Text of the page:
And this atlas achieved something else too – it made me want to read the stories behind the constellations in the southern sky. I’ve never really bothered before, to be honest. After all, I can’t see Phoenix, or Pavo, or Crux, so why should I spend valuable time reading about them? I am doing now; Hislop’s writing style made me want to read about those exotic creatures which lurk beneath my feet, hidden from my view by my Homeworld, not just because I knew I’d find them interesting in her hands, but because I simply wanted to read as much of Hislop’s writing as possible, I was enjoying it so much.
Of course, in an atlas like this the text is only half the book. Each constellation is shown, too, with a star chart accompanying and illustrating each description.
And…. I have mixed feelings about the illustrations, I have to be honest. One part of me really likes them. They’re very crisp and clear, very minimalist. They show the shape of the whatever-it’s-meant-to-be clearly, represent the magnitudes of the stars accurately and faithfully. They’re elegant in a Wedgewood pottery kind of way…
But another part of me can’t help thinking maybe they’re too basic, too minimalist. After all, Hislop’s text is so rich, so colourful, her descriptions and tale-telling so vivid, that the charts’ simplicity and lack of detail jarred with me as I read the book. It’s like when you are watching a film in 3D, and everything is leaping out at you, flying past your ear, so real you think you could reach into the screen and wrap your fingers around something, but then, unable to help yourself, you lower your glasses to see what the screen looks like without them on, and everything is just flat and normal. That’s how I felt reading the book. I read the fantastic descriptions, in mental 3D, then lowered my glasses by looking across the page and was… deflated. A bit.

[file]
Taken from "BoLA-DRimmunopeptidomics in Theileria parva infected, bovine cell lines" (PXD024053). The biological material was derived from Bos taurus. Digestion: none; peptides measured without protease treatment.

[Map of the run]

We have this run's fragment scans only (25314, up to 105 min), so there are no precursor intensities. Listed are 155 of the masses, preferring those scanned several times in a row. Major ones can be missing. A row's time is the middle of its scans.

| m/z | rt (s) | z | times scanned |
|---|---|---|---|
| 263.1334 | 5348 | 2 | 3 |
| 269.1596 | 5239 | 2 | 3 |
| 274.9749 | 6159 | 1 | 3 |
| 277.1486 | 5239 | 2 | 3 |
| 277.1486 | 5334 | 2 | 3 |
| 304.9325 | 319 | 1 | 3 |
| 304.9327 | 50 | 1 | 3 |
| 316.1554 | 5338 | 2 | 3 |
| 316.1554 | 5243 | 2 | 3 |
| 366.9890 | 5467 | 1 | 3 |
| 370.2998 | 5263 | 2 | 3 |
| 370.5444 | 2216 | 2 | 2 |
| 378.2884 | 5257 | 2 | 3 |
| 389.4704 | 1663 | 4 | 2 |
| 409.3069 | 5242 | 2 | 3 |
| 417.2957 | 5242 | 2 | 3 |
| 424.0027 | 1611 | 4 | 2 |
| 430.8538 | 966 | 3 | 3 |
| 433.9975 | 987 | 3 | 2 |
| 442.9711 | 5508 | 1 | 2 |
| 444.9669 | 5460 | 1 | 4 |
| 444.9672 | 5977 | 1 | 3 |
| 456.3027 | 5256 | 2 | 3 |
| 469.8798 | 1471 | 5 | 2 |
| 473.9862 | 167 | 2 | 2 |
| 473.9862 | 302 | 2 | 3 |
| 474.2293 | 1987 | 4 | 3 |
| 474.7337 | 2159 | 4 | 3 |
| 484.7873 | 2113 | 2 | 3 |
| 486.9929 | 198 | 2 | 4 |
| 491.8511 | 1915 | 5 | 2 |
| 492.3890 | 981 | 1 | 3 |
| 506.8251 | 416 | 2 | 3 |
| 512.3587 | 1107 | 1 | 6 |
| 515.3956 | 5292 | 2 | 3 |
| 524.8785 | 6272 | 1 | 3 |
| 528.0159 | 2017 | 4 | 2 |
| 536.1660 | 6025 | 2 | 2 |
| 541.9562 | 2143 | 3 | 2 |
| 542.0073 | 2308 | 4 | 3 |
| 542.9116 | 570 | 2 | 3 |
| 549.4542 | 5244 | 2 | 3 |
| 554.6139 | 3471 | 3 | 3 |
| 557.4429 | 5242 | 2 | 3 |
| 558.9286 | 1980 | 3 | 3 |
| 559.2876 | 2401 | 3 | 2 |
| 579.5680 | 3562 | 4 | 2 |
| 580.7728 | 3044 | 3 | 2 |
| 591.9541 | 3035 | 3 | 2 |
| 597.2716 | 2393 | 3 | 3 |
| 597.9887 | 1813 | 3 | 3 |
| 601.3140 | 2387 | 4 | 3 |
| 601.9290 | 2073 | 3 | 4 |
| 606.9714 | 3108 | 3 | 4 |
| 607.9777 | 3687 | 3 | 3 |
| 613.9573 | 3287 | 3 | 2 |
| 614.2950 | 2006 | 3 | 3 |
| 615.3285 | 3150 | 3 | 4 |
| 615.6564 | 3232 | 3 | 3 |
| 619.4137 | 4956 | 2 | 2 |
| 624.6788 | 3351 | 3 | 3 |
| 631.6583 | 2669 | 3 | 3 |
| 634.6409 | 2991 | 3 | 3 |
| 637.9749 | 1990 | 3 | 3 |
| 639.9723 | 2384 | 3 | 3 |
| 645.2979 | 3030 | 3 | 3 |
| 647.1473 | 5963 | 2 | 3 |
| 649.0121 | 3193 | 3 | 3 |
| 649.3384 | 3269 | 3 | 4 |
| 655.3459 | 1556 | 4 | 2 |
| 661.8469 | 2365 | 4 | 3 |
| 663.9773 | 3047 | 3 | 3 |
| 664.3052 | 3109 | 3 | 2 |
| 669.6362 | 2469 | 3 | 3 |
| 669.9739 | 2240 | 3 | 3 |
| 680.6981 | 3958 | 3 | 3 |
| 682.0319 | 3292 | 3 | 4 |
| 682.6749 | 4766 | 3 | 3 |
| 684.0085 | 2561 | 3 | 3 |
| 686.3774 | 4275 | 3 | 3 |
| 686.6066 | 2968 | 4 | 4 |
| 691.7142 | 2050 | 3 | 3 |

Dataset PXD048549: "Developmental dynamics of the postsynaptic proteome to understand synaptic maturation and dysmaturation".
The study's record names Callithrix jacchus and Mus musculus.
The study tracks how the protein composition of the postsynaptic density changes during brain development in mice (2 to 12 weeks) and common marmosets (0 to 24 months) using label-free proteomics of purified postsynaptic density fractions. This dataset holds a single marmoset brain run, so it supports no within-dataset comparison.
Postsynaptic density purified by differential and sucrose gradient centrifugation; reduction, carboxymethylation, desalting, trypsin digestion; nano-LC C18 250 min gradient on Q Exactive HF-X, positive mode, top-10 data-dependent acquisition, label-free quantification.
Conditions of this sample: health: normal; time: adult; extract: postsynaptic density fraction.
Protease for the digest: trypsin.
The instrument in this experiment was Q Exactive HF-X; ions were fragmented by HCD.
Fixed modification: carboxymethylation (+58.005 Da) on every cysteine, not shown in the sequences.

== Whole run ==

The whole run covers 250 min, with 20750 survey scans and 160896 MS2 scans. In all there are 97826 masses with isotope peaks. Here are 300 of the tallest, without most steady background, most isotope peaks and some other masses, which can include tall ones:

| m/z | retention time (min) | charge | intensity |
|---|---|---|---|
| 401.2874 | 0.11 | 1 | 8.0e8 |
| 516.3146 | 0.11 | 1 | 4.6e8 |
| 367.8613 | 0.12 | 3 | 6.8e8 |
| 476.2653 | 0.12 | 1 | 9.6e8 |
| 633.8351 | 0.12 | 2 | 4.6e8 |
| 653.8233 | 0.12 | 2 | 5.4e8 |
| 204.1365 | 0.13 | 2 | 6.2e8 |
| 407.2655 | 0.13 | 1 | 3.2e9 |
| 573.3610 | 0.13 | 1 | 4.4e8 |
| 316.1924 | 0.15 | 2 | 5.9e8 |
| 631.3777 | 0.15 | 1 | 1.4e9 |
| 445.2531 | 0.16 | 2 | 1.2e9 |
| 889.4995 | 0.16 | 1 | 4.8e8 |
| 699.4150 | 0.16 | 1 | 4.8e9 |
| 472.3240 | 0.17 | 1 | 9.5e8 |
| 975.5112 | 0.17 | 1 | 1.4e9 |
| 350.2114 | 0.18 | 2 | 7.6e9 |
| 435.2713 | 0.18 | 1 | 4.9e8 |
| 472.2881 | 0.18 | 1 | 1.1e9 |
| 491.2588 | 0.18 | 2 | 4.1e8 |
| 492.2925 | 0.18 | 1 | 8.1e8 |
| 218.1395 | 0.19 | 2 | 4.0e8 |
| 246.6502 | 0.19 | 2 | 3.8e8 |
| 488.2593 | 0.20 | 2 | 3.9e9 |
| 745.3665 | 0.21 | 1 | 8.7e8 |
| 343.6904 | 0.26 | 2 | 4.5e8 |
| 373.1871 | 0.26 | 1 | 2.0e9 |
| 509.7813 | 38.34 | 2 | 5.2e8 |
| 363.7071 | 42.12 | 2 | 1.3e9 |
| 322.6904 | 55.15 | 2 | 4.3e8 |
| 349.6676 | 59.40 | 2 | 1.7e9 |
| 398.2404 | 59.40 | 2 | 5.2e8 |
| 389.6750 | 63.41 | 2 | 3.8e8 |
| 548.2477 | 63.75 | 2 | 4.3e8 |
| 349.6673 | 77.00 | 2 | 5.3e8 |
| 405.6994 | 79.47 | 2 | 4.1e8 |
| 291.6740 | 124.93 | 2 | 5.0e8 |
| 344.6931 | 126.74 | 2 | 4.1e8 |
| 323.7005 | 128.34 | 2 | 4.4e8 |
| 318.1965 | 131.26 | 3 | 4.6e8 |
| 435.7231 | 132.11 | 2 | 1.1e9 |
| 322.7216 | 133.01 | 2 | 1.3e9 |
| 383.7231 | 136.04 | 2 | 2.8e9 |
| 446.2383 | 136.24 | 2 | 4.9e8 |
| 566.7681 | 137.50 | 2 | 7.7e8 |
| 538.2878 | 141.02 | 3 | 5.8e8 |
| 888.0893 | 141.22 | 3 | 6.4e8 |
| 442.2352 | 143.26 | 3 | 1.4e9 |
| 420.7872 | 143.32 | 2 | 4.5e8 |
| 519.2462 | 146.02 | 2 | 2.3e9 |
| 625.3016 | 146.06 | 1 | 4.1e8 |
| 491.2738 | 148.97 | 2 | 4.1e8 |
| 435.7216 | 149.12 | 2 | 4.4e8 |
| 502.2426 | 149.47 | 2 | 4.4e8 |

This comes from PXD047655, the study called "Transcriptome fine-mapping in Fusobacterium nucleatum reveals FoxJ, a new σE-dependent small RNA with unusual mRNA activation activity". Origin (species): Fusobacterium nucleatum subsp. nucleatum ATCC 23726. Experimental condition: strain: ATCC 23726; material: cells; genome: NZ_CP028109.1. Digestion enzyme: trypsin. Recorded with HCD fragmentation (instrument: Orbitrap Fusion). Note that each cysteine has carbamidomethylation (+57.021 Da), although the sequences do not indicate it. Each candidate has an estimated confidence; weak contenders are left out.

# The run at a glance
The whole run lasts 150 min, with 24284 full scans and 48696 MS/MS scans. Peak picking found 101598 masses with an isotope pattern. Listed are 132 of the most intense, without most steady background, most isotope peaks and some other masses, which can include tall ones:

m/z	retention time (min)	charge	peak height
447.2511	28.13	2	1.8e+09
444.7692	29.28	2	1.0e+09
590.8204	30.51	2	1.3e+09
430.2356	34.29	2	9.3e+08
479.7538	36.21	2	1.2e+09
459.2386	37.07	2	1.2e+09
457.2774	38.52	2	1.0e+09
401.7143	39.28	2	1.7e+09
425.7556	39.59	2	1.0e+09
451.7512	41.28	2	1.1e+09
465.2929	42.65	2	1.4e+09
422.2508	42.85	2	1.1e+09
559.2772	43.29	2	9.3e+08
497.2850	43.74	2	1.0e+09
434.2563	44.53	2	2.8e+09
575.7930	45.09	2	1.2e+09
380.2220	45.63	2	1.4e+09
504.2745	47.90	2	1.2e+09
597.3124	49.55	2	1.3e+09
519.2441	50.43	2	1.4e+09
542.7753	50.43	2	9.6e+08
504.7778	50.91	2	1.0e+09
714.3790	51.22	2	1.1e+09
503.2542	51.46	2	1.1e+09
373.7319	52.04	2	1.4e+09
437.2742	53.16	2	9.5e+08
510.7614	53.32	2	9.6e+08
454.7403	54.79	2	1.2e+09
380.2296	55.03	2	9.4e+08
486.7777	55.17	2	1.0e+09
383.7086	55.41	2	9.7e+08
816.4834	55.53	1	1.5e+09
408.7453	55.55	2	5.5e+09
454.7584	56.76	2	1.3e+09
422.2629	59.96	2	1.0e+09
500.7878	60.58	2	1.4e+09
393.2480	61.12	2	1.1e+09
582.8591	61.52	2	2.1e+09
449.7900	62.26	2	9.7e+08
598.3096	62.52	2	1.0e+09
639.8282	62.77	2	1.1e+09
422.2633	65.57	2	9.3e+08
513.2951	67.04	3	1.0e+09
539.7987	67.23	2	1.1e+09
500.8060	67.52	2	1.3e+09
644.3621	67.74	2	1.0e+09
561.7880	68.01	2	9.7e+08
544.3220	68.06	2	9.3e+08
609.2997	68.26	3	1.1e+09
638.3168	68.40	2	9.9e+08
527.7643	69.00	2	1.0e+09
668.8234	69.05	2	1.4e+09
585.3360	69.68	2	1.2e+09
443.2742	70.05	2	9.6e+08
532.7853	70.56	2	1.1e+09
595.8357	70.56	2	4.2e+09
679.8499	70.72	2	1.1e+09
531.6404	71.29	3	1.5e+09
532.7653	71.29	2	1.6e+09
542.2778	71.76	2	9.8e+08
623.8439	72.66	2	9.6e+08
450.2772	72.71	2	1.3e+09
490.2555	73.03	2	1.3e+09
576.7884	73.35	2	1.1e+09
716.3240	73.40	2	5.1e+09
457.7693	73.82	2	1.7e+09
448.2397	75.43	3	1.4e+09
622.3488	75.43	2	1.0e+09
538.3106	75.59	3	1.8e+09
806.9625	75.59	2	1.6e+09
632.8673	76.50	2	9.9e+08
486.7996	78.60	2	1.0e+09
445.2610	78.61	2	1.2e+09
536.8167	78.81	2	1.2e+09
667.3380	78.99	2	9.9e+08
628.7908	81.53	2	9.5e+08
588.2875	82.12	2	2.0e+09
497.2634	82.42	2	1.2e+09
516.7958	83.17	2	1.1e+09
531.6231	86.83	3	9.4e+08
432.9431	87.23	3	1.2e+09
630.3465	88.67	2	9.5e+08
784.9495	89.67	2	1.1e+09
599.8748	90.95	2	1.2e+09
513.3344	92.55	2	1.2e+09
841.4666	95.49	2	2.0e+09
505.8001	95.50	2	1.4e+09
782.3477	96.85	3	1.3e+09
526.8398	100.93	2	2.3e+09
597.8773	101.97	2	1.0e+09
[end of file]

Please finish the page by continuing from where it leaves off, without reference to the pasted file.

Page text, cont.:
That sounds like I hate them. I don’t. They are beautiful pictures in their own right, and they do exactly what they are supposed to do – show the reader the constellation on question, and, hopefully, help them identify it in the sky at some later date. But I can’t help wishing that the charts in the book were more colourful, more vivid, as full of life and wonder as the text –
…but then again, that might make the book too fussy! The charts and text would be competing with each other for the reader’s attention, and the charts might be an unwelcome distraction…! Oh don’t know, I can’t decide. I did like the artist’s depiction of Orion though, that was cool…
So, there you have it. Or rather, I have it, here beside me now, on the sofa, where it’s been the past few days, ready for me to pick it up again and read the tale of another constellation instead of doing one of the million things I really should be doing. If I turn the TV down, and if Peggy stops purring like a motor boat, I can, I think, hear the book calling to me, like a siren from a rock… “Open me… open me…” No. Later. I have to finish this review.
If you want a practical star altas, this is not the book for you. It won’t be any help at all for anyone wanting to track down any of the galaxies, nebulae and star clusters painted on the dome of the sky. But there are many books available which will hep you do that, as well as maps, charts and now phone apps too, so that’s not a problem, is it? But if you want to Know the sky, if you want to be taken on a personal tour of its wonderful stories and fables, myths and mysteries, by a master storyteller who will sit you down, fill your head and heart with such beautiful images and poetry that she will change the way you look at the sky, possibly just for a couple of nights but possibly forever, then this is the book for you. Get someone to buy it for you, for your birthday, or use that book token you were given by a relative at Christmas.
Or just buy it for yourself, like I did. Trust me, you deserve it.
(And Susanna, if you get to read this, please, PLEASE… a sequel… the stories behind the names of the planets, moons and asteroids in the solar system are crying out to be told by you, too…)
You can read excerpts from the book on the Waterstones blog, here:
“Stories In The Stars”